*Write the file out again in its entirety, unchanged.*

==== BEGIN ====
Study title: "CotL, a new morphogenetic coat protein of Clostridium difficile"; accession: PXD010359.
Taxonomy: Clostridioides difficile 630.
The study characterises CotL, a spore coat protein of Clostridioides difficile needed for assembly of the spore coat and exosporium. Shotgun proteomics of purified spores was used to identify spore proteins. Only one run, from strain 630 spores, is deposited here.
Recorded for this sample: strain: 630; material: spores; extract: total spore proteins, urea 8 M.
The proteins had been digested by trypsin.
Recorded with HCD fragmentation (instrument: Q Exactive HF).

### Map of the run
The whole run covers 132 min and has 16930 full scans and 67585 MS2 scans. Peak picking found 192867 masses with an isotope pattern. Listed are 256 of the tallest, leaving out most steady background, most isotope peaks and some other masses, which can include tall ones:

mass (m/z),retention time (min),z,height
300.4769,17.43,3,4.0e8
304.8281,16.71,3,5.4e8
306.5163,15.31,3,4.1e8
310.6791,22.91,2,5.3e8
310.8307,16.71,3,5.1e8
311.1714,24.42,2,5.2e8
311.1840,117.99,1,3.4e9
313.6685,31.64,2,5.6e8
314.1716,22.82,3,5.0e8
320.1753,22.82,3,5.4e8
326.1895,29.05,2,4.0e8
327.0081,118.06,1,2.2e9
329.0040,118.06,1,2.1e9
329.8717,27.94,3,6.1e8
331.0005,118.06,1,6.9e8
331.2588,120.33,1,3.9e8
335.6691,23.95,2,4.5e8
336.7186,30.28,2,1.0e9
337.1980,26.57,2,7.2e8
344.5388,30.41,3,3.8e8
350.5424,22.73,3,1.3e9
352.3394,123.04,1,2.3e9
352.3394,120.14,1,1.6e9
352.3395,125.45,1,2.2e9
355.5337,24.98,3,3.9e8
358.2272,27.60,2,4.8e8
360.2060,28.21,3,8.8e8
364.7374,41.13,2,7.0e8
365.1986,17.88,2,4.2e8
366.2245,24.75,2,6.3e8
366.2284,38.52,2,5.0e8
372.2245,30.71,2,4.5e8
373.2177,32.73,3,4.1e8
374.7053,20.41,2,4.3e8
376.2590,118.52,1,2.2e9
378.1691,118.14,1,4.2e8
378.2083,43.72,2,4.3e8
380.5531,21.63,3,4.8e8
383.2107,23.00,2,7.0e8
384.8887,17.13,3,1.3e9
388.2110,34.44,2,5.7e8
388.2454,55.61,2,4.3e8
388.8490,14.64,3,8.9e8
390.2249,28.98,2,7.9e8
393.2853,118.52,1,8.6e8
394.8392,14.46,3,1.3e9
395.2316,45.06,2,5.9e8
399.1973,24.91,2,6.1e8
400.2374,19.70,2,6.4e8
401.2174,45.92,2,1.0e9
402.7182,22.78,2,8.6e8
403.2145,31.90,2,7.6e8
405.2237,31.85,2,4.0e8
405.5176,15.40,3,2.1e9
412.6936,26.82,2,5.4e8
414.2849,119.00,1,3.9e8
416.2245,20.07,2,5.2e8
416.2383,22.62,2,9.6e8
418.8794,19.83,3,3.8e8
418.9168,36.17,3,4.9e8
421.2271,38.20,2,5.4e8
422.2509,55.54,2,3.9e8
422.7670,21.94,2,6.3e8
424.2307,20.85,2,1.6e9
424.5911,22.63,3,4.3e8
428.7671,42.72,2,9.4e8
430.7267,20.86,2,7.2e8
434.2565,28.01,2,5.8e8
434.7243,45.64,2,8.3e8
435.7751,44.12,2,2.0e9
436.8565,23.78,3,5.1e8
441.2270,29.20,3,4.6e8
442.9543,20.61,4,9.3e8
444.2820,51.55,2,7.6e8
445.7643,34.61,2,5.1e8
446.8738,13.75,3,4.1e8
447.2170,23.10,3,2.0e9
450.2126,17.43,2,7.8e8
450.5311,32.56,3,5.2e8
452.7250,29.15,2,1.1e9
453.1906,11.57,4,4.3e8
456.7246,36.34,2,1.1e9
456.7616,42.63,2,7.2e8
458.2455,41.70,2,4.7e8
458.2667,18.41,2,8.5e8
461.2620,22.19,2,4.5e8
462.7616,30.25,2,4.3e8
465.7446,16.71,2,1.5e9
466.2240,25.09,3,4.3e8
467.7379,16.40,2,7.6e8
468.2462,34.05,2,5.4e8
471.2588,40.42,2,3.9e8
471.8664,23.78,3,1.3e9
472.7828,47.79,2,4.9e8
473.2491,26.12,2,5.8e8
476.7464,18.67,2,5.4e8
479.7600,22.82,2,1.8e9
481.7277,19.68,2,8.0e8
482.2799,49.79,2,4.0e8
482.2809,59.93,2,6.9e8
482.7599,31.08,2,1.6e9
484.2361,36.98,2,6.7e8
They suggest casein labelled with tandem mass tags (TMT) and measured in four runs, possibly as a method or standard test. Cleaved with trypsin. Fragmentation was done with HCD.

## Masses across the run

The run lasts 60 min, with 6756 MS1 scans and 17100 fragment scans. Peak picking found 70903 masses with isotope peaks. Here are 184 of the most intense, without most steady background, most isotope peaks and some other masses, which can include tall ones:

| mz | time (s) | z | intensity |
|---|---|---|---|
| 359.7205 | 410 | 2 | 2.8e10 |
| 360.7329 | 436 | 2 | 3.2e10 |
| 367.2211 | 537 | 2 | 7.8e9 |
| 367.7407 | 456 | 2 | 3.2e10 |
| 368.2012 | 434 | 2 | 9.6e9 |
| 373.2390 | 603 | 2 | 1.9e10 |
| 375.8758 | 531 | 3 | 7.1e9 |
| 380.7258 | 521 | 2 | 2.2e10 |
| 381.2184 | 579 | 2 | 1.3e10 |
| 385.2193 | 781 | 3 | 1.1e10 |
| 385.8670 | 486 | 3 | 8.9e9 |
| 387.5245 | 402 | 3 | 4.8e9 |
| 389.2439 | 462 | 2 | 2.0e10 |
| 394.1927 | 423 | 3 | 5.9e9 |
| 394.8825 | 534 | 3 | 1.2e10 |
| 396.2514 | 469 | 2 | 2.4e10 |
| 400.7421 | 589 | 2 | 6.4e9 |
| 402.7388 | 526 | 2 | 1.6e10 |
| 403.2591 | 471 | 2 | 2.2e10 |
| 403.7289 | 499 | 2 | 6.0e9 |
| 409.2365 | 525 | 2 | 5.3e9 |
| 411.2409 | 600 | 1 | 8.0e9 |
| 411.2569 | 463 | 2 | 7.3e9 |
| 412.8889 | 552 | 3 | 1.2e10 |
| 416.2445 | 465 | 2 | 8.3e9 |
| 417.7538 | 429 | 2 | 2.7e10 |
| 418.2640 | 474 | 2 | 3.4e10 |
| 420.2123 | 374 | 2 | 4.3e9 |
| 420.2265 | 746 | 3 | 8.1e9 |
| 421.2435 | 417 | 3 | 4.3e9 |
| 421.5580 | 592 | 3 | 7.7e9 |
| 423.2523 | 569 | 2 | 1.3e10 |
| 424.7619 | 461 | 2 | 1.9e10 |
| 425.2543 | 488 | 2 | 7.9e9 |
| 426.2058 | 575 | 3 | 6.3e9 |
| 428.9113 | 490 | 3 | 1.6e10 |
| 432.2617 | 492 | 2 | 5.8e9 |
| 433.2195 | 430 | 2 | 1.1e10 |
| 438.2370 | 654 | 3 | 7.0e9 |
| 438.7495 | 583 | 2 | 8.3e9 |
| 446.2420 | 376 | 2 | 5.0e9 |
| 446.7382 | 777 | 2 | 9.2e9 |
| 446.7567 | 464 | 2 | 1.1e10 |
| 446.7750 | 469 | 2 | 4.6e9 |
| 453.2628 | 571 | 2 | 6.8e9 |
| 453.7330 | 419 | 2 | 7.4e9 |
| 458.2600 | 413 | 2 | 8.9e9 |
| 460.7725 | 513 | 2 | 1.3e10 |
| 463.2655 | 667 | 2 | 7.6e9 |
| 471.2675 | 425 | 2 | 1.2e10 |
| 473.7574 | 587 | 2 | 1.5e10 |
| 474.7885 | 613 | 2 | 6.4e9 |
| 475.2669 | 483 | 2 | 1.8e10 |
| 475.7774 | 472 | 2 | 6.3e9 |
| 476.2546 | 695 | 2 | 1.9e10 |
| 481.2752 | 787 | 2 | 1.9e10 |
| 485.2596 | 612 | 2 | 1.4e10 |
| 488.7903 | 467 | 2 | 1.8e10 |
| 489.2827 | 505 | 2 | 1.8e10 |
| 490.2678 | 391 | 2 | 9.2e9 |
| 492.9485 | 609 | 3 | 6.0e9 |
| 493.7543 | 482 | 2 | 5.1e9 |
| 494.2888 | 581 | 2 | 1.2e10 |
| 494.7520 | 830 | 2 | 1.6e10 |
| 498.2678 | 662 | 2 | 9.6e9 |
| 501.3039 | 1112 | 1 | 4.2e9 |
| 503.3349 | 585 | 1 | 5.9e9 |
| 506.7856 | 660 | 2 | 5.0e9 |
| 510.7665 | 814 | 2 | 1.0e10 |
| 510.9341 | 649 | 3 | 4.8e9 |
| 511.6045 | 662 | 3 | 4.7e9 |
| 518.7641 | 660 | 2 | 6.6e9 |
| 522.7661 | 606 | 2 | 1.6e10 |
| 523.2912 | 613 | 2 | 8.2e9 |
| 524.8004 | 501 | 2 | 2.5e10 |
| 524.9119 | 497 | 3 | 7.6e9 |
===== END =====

Study title: "CotL, a new morphogenetic coat protein of Clostridium difficile"; accession: PXD010359.
Taxonomy: Clostridioides difficile 630.
The study characterises CotL, a spore coat protein of Clostridioides difficile needed for assembly of the spore coat and exosporium. Shotgun proteomics of purified spores was used to identify spore proteins. Only one run, from strain 630 spores, is deposited here.
Recorded for this sample: strain: 630; material: spores; extract: total spore proteins, urea 8 M.
The proteins had been digested by trypsin.
Recorded with HCD fragmentation (instrument: Q Exactive HF).

### Map of the run
The whole run covers 132 min and has 16930 full scans and 67585 MS2 scans. Peak picking found 192867 masses with an isotope pattern. Listed are 256 of the tallest, leaving out most steady background, most isotope peaks and some other masses, which can include tall ones:

mass (m/z),retention time (min),z,height
300.4769,17.43,3,4.0e8
304.8281,16.71,3,5.4e8
306.5163,15.31,3,4.1e8
310.6791,22.91,2,5.3e8
310.8307,16.71,3,5.1e8
311.1714,24.42,2,5.2e8
311.1840,117.99,1,3.4e9
313.6685,31.64,2,5.6e8
314.1716,22.82,3,5.0e8
320.1753,22.82,3,5.4e8
326.1895,29.05,2,4.0e8
327.0081,118.06,1,2.2e9
329.0040,118.06,1,2.1e9
329.8717,27.94,3,6.1e8
331.0005,118.06,1,6.9e8
331.2588,120.33,1,3.9e8
335.6691,23.95,2,4.5e8
336.7186,30.28,2,1.0e9
337.1980,26.57,2,7.2e8
344.5388,30.41,3,3.8e8
350.5424,22.73,3,1.3e9
352.3394,123.04,1,2.3e9
352.3394,120.14,1,1.6e9
352.3395,125.45,1,2.2e9
355.5337,24.98,3,3.9e8
358.2272,27.60,2,4.8e8
360.2060,28.21,3,8.8e8
364.7374,41.13,2,7.0e8
365.1986,17.88,2,4.2e8
366.2245,24.75,2,6.3e8
366.2284,38.52,2,5.0e8
372.2245,30.71,2,4.5e8
373.2177,32.73,3,4.1e8
374.7053,20.41,2,4.3e8
376.2590,118.52,1,2.2e9
378.1691,118.14,1,4.2e8
378.2083,43.72,2,4.3e8
380.5531,21.63,3,4.8e8
383.2107,23.00,2,7.0e8
384.8887,17.13,3,1.3e9
388.2110,34.44,2,5.7e8
388.2454,55.61,2,4.3e8
388.8490,14.64,3,8.9e8
390.2249,28.98,2,7.9e8
393.2853,118.52,1,8.6e8
394.8392,14.46,3,1.3e9
395.2316,45.06,2,5.9e8
399.1973,24.91,2,6.1e8
400.2374,19.70,2,6.4e8
401.2174,45.92,2,1.0e9
402.7182,22.78,2,8.6e8
403.2145,31.90,2,7.6e8
405.2237,31.85,2,4.0e8
405.5176,15.40,3,2.1e9
412.6936,26.82,2,5.4e8
414.2849,119.00,1,3.9e8
416.2245,20.07,2,5.2e8
416.2383,22.62,2,9.6e8
418.8794,19.83,3,3.8e8
418.9168,36.17,3,4.9e8
421.2271,38.20,2,5.4e8
422.2509,55.54,2,3.9e8
422.7670,21.94,2,6.3e8
424.2307,20.85,2,1.6e9
424.5911,22.63,3,4.3e8
428.7671,42.72,2,9.4e8
430.7267,20.86,2,7.2e8
434.2565,28.01,2,5.8e8
434.7243,45.64,2,8.3e8
435.7751,44.12,2,2.0e9
436.8565,23.78,3,5.1e8
441.2270,29.20,3,4.6e8
442.9543,20.61,4,9.3e8
444.2820,51.55,2,7.6e8
445.7643,34.61,2,5.1e8
446.8738,13.75,3,4.1e8
447.2170,23.10,3,2.0e9
450.2126,17.43,2,7.8e8
450.5311,32.56,3,5.2e8
452.7250,29.15,2,1.1e9
453.1906,11.57,4,4.3e8
456.7246,36.34,2,1.1e9
456.7616,42.63,2,7.2e8
458.2455,41.70,2,4.7e8
458.2667,18.41,2,8.5e8
461.2620,22.19,2,4.5e8
462.7616,30.25,2,4.3e8
465.7446,16.71,2,1.5e9
466.2240,25.09,3,4.3e8
467.7379,16.40,2,7.6e8
468.2462,34.05,2,5.4e8
471.2588,40.42,2,3.9e8
471.8664,23.78,3,1.3e9
472.7828,47.79,2,4.9e8
473.2491,26.12,2,5.8e8
476.7464,18.67,2,5.4e8
479.7600,22.82,2,1.8e9
481.7277,19.68,2,8.0e8
482.2799,49.79,2,4.0e8
482.2809,59.93,2,6.9e8
482.7599,31.08,2,1.6e9
484.2361,36.98,2,6.7e8
They suggest casein labelled with tandem mass tags (TMT) and measured in four runs, possibly as a method or standard test. Cleaved with trypsin. Fragmentation was done with HCD.

## Masses across the run

The run lasts 60 min, with 6756 MS1 scans and 17100 fragment scans. Peak picking found 70903 masses with isotope peaks. Here are 184 of the most intense, without most steady background, most isotope peaks and some other masses, which can include tall ones:

| mz | time (s) | z | intensity |
|---|---|---|---|
| 359.7205 | 410 | 2 | 2.8e10 |
| 360.7329 | 436 | 2 | 3.2e10 |
| 367.2211 | 537 | 2 | 7.8e9 |
| 367.7407 | 456 | 2 | 3.2e10 |
| 368.2012 | 434 | 2 | 9.6e9 |
| 373.2390 | 603 | 2 | 1.9e10 |
| 375.8758 | 531 | 3 | 7.1e9 |
| 380.7258 | 521 | 2 | 2.2e10 |
| 381.2184 | 579 | 2 | 1.3e10 |
| 385.2193 | 781 | 3 | 1.1e10 |
| 385.8670 | 486 | 3 | 8.9e9 |
| 387.5245 | 402 | 3 | 4.8e9 |
| 389.2439 | 462 | 2 | 2.0e10 |
| 394.1927 | 423 | 3 | 5.9e9 |
| 394.8825 | 534 | 3 | 1.2e10 |
| 396.2514 | 469 | 2 | 2.4e10 |
| 400.7421 | 589 | 2 | 6.4e9 |
| 402.7388 | 526 | 2 | 1.6e10 |
| 403.2591 | 471 | 2 | 2.2e10 |
| 403.7289 | 499 | 2 | 6.0e9 |
| 409.2365 | 525 | 2 | 5.3e9 |
| 411.2409 | 600 | 1 | 8.0e9 |
| 411.2569 | 463 | 2 | 7.3e9 |
| 412.8889 | 552 | 3 | 1.2e10 |
| 416.2445 | 465 | 2 | 8.3e9 |
| 417.7538 | 429 | 2 | 2.7e10 |
| 418.2640 | 474 | 2 | 3.4e10 |
| 420.2123 | 374 | 2 | 4.3e9 |
| 420.2265 | 746 | 3 | 8.1e9 |
| 421.2435 | 417 | 3 | 4.3e9 |
| 421.5580 | 592 | 3 | 7.7e9 |
| 423.2523 | 569 | 2 | 1.3e10 |
| 424.7619 | 461 | 2 | 1.9e10 |
| 425.2543 | 488 | 2 | 7.9e9 |
| 426.2058 | 575 | 3 | 6.3e9 |
| 428.9113 | 490 | 3 | 1.6e10 |
| 432.2617 | 492 | 2 | 5.8e9 |
| 433.2195 | 430 | 2 | 1.1e10 |
| 438.2370 | 654 | 3 | 7.0e9 |
| 438.7495 | 583 | 2 | 8.3e9 |
| 446.2420 | 376 | 2 | 5.0e9 |
| 446.7382 | 777 | 2 | 9.2e9 |
| 446.7567 | 464 | 2 | 1.1e10 |
| 446.7750 | 469 | 2 | 4.6e9 |
| 453.2628 | 571 | 2 | 6.8e9 |
| 453.7330 | 419 | 2 | 7.4e9 |
| 458.2600 | 413 | 2 | 8.9e9 |
| 460.7725 | 513 | 2 | 1.3e10 |
| 463.2655 | 667 | 2 | 7.6e9 |
| 471.2675 | 425 | 2 | 1.2e10 |
| 473.7574 | 587 | 2 | 1.5e10 |
| 474.7885 | 613 | 2 | 6.4e9 |
| 475.2669 | 483 | 2 | 1.8e10 |
| 475.7774 | 472 | 2 | 6.3e9 |
| 476.2546 | 695 | 2 | 1.9e10 |
| 481.2752 | 787 | 2 | 1.9e10 |
| 485.2596 | 612 | 2 | 1.4e10 |
| 488.7903 | 467 | 2 | 1.8e10 |
| 489.2827 | 505 | 2 | 1.8e10 |
| 490.2678 | 391 | 2 | 9.2e9 |
| 492.9485 | 609 | 3 | 6.0e9 |
| 493.7543 | 482 | 2 | 5.1e9 |
| 494.2888 | 581 | 2 | 1.2e10 |
| 494.7520 | 830 | 2 | 1.6e10 |
| 498.2678 | 662 | 2 | 9.6e9 |
| 501.3039 | 1112 | 1 | 4.2e9 |
| 503.3349 | 585 | 1 | 5.9e9 |
| 506.7856 | 660 | 2 | 5.0e9 |
| 510.7665 | 814 | 2 | 1.0e10 |
| 510.9341 | 649 | 3 | 4.8e9 |
| 511.6045 | 662 | 3 | 4.7e9 |
| 518.7641 | 660 | 2 | 6.6e9 |
| 522.7661 | 606 | 2 | 1.6e10 |
| 523.2912 | 613 | 2 | 8.2e9 |
| 524.8004 | 501 | 2 | 2.5e10 |
| 524.9119 | 497 | 3 | 7.6e9 |